But overall, the book is well worth a read. This is also Arden’s debut novel, so I’m inclined to give her some slack. I liked it enough that I plan on reading the next installments, but I hope they end up addressing some of my unanswered questions. I assume the subplots that are introduced but disappear (what’s up with Sasha?) will be revisited in later books, but I still wish they could’ve been wrapped up a bit neater here.
The book introduces a variety of elements of Slavic lore or paganism, referred to as chyerti, which are basically spirits or demons. For example, Morozko, otherwise known as Ded Moroz, is known in Russian folklore as a frost demon. But before the introduction of Christianity to Russia, demons did not have the negative connotations they do now. Under the later influence of the Russian Orthodoxy and Russian authors, he transformed into more of a “Father Christmas”-type character. Here, the character of Morozko is entwined with that of Chernobog, a Slavic deity of death.
Others that the book incorporates that haven’t been mentioned already include the vazila, a creature that looks like a man but has hooves and horns (not unlike the fawn in the Chronicles of Narnia), which is a spirit or demon that protects horses. And also the Leshy — forest spirits, known to be potentally dangerous but generally neutral towards humans depending on their attitudes toward the forest.
As a sidenote, there is a small glossary of words at the end of the book that I (sadly) did not discover until I had finished the book. I hope that you all will make better use of it than I did.
Read it or Skip it?
The Bear and the Nightingale is a pretty easy book to recommend to anyone with even a passing interest in folklore, Slavic mythology, Russian medieval culture or fairytale-type stories in general. It’s unique, fantastical and a relatively fast read. Even in the places where it comes up short, it doesn’t feel like wasted time.
If you liked Spinning Silver or Uprooted (both of which have a folklore-ish type feel), you should consider reading this, though this novel is a bit darker in tone than Novik’s works. Also, its frosty setting in northern Russia make it a good wintertime book, to be read with a cup of hot cider at hand.
Detailed Book Summary (Spoilers)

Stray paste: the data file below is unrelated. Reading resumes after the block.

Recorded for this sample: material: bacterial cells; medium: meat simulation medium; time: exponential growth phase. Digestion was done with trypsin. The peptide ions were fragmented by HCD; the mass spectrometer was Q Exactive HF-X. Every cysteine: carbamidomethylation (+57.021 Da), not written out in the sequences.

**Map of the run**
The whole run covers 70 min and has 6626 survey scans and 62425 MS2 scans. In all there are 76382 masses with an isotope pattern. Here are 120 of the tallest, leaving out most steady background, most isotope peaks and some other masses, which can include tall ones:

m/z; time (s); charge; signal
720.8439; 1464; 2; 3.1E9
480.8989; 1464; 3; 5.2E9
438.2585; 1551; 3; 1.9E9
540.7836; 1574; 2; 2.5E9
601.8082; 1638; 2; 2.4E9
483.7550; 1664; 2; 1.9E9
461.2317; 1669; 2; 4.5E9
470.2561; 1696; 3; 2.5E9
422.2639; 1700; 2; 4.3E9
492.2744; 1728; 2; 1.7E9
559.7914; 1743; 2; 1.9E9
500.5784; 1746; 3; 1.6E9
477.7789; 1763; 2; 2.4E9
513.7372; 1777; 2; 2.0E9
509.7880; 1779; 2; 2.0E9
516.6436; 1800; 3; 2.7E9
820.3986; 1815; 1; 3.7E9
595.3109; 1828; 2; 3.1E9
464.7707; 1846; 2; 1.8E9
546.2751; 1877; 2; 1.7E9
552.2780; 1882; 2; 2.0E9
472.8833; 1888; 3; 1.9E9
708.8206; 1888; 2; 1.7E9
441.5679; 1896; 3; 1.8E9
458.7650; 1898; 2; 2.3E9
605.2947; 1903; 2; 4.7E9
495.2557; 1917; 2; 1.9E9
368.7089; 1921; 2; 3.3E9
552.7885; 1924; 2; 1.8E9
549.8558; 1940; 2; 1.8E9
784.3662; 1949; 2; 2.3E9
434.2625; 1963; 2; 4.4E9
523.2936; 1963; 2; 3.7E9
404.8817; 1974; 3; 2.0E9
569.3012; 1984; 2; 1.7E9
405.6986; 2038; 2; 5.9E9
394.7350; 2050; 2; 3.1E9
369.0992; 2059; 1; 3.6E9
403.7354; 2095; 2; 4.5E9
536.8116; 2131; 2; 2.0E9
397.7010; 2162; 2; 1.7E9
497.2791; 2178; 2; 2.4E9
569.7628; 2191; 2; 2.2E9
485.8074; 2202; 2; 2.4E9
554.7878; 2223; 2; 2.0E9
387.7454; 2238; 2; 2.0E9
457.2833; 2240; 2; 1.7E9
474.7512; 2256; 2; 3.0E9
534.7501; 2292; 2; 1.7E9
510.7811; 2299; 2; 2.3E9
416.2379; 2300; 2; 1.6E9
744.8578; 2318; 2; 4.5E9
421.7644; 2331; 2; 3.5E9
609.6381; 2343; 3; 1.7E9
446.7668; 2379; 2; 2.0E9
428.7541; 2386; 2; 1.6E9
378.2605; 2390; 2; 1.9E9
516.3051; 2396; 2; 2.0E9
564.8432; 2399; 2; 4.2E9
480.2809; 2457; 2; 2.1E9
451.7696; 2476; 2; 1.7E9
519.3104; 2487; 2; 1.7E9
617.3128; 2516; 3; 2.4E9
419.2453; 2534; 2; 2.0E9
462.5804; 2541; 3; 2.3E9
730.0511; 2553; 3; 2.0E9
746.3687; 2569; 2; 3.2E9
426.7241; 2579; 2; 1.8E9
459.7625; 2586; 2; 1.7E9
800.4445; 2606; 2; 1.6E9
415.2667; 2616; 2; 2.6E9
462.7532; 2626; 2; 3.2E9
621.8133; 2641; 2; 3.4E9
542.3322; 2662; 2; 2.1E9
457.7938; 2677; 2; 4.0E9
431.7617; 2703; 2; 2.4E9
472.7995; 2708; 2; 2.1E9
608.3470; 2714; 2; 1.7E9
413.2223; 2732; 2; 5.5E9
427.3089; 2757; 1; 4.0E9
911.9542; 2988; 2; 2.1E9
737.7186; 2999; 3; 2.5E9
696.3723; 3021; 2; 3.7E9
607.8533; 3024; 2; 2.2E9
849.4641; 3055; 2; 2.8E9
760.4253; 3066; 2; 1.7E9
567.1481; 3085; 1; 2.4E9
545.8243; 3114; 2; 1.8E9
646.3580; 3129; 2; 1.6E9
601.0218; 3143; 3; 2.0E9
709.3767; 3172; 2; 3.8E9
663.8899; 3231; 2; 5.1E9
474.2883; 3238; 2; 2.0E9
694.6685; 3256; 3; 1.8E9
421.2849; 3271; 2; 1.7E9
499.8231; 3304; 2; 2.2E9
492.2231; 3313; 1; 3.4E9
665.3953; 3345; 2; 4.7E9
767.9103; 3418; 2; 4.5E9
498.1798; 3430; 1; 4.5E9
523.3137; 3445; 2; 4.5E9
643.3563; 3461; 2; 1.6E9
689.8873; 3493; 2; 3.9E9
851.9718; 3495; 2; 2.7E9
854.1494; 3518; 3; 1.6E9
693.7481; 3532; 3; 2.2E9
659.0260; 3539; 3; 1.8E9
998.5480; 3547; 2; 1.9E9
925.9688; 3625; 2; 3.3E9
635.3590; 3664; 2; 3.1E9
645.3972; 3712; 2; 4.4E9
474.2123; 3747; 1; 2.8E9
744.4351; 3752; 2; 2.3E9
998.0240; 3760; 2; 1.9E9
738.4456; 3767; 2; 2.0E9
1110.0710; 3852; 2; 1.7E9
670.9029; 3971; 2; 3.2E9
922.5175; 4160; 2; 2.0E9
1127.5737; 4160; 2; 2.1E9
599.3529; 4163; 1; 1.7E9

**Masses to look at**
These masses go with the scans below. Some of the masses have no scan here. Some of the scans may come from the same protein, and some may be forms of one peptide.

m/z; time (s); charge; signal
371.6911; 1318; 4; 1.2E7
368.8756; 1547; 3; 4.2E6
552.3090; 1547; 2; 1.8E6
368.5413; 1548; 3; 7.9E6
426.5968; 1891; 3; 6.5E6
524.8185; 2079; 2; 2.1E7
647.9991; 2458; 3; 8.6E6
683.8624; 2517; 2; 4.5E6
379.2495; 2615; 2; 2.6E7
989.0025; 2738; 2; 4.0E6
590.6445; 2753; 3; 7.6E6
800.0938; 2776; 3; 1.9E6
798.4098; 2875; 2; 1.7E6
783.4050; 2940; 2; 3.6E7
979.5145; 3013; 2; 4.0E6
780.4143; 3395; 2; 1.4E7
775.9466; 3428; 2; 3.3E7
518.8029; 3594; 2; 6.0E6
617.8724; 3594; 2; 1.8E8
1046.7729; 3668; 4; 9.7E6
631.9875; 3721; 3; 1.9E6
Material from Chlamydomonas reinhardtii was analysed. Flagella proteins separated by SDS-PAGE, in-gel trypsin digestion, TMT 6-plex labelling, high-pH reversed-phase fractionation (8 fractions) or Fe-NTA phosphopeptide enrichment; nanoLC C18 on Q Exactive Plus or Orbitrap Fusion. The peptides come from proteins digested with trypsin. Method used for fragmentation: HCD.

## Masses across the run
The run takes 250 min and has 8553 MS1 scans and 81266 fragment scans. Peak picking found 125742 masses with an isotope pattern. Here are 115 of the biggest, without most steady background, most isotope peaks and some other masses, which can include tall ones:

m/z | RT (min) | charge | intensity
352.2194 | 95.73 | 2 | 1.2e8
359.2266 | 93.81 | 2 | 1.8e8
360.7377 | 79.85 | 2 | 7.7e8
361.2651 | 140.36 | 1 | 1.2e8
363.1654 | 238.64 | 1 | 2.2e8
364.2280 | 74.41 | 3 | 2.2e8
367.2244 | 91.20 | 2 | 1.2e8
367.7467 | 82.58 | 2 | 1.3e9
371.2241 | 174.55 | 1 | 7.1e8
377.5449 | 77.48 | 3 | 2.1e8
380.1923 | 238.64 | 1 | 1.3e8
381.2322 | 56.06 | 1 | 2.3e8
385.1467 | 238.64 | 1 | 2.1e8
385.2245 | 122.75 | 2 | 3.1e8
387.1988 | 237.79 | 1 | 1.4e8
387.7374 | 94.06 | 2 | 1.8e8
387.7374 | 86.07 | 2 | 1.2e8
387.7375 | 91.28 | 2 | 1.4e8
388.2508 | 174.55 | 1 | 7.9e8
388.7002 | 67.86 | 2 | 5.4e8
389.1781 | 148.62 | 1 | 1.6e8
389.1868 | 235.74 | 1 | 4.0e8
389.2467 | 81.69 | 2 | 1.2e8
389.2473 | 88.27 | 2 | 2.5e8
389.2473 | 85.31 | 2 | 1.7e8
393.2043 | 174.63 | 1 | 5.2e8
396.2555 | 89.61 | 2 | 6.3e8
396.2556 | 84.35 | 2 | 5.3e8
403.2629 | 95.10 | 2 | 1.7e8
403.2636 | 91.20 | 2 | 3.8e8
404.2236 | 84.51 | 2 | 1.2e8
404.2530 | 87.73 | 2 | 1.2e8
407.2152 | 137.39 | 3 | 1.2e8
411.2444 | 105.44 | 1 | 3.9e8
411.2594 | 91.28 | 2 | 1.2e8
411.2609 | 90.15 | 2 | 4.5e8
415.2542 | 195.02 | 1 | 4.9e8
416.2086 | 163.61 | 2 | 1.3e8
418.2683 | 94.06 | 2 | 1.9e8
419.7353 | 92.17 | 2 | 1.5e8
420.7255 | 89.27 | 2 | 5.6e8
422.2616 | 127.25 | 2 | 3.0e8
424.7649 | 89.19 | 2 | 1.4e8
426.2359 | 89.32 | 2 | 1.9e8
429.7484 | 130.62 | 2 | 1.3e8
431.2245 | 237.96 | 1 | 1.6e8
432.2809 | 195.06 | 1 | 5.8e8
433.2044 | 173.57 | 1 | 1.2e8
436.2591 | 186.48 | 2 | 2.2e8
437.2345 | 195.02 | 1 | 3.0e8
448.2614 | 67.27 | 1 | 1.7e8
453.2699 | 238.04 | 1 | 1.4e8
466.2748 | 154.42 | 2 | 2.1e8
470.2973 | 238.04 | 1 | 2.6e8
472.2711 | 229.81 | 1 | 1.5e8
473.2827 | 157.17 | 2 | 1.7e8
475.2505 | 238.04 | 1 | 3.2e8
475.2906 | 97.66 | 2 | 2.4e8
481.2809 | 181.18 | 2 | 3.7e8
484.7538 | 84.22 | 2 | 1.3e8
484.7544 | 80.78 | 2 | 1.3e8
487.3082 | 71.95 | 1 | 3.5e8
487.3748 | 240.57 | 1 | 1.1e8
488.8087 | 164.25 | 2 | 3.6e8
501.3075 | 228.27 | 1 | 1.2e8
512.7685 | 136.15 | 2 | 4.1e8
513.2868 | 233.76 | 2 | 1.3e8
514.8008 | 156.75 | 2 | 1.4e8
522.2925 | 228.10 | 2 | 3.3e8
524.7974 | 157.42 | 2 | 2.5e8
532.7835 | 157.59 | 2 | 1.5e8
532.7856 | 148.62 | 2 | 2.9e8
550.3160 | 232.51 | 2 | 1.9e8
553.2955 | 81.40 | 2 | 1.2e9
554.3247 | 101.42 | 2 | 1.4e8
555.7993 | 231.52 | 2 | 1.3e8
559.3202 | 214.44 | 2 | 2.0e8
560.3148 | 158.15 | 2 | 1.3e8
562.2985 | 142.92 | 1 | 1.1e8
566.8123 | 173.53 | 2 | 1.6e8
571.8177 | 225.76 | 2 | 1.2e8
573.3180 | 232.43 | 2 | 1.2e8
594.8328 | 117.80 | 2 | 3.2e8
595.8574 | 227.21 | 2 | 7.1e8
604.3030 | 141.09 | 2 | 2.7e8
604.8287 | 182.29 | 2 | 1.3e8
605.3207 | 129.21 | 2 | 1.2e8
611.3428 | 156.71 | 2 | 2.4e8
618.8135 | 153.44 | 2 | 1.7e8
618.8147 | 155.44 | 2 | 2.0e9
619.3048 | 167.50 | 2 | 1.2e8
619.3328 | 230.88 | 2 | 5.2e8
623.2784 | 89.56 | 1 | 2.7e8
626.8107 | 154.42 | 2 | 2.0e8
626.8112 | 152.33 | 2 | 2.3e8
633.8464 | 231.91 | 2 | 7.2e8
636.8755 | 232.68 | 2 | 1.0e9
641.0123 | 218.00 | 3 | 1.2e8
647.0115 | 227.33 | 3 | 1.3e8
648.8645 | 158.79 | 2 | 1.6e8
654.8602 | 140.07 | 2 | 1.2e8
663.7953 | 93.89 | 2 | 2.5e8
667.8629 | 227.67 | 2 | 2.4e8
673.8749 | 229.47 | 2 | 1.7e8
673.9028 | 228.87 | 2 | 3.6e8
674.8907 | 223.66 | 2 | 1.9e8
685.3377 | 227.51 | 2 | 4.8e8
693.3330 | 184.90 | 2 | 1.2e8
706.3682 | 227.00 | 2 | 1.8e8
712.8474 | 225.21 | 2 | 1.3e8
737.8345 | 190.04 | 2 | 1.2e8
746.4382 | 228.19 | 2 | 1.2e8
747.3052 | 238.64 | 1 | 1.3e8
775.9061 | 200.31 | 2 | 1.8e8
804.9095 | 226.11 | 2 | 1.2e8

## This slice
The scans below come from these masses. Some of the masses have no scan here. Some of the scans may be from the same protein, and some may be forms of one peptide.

Part OneChapters 1 - 5 Dunya, an older nurse, tells a Russian folktale to the children of Marina and Pyotr Vladimirovich. It's the story of a girl, Marfa, who is sent to marry Morozko, the Lord of Frost. When Morozko finds her, she is freezing, but insists she is not cold. Impressed by her courage, he gives her amazing gifts and sends her home. When another girl is sent to him but complains and is impertinent, she ends up freezing to death. Marina's mother was a witch who married the Grand Prince. The people distrusted her, so Marina, her only child, and was married off to Pyotr who was a boyar (a feudal lord) that lived far away. Pyotr is the lord of a village called Lesnaya Zemlya. Pyotr and Marina find out that Marina is pregnant with a girl. Marina believes the girl will have her grandmother's powers. They have another daughter, Olga, who is normal. Their boys are Alyosha, Aleksandr ("Sasha") and Nikolai ("Kolya"). The baby comes, and they name her Vasilisa (Vasya), but Marina dies in childbirth. When she is six, Vasya is mischevious, runs off and gets lost in the forest. She encounters an one-eyed man sleeping under an oak tree, Medved (the great Russian Bear), who offers to take her home. But Medved gets interrupted by a rider with a black cloak on a horse who stops him. Vasya runs away. Her brother Sasha finally finds her. At home, Sasha suggests to their father, Pyotr, that Vasya needs a mother to raise her properly. Pyotr knows he's right. Soon, Pyotr departs to Moscow to find a wife. Sasha and Kolya join him. In Moscow, they are met by the Grand Prince Ivan Krasnii Ivanovich, who was Marina's half-brother. Sasha also discovers the monastery and is attracted to their humble but pious lifestyle. He says he does not know what he is seeking, and they offer to let him stay as a Batyushka, a monk. When Sasha tells his father, Pyotr says he can only join if he 1) waits a year to reflect and b) understands that he will be giving up his inheritance. Sasha agrees. Chapters 6 - 11 Prince Ivan seeks counsel from Aleksei, the Metropolitan (Bishop) of Moscow. They decide to order two marriages for geopolitical reasons. First, his daughter, Anna Ivanova, will be married to Pyotr. Anna has some "madness" in her and he wants her far away, though Anna would prefer to join a convent. Secondly, his cousin Prince Vladimir will be married to Olga, Pyotr's daughter. This is to prevent him from securing a better marriage and getting a better claim to the throne relative to Ivan's own son, Dmitrii. In the Moscow market, there is a stranger who searches for the "witch's daughter". Pyotr sees the strange man. A few weeks later, the man appears again. He threatens to Kolya's life unless Pyotr gives a silver-blue jewel to Vasya. He demands that Vasya keep the jewel with her always. Pyotr hands off the jewel to Dunya to give to Vasya and relays the man's instructions. Dunya realizes it is a talisman and holds on to it. In her dreams, she is visited by a man who demands she give up the jewel. Dunya begs him to let her wait, saying Vasya is too young for sorcery. He relents, but warns her that she must give it to Vasya when she is grown. On the way back to Lesnaya Zemla, Anna Ivanova grows weak and tired. Anna's madness is that she sees devils everywhere, which is why she wanted to join a convent. Here in this place up north, her madness is even worse. She only feels safe at church. Kolya marries the daughter of a neighboring boyar (lord). Olga is soon to be wed as well, and will then be the Princess of Serpukhov. Back in Moscow, more politics are underway. The Grand Prince is sick and dying. Aleksei is worried about Dmitrii's safety and the succession of the throne. They are sending Dmitrii to the monastery until he comes of age. Aleksandr (Sasha) is to be his companion to look out for him, to be his ally and fight for him if necessary. The orders are given, and Sasha departs for the monastery. With Olga and Sasha gone, Vasya is left to her own devices and spends time with the domovoi in and around the house, which she can see though many others cannot. (Domovoi are household demons, similar to elfs and such. They are part of the old Russian beliefs and folktales. They are often protective spirits.) Domovoi require small offerings to keep them alive. Vasya talks to them and feeds them. Anna can also see them, but Anna considers them demons or some form of madness and believes they must be banished. Vasya sees the spirits everywhere, in the trees, water, rocks, etc. Vasya ignores them for the most part, but she likes Vazila. Vazila is the spirit of horses, lives in the stable and teaches Vasya things like how to talk to horses. Vasya keeps this a secret since she knows it is considered strange by others.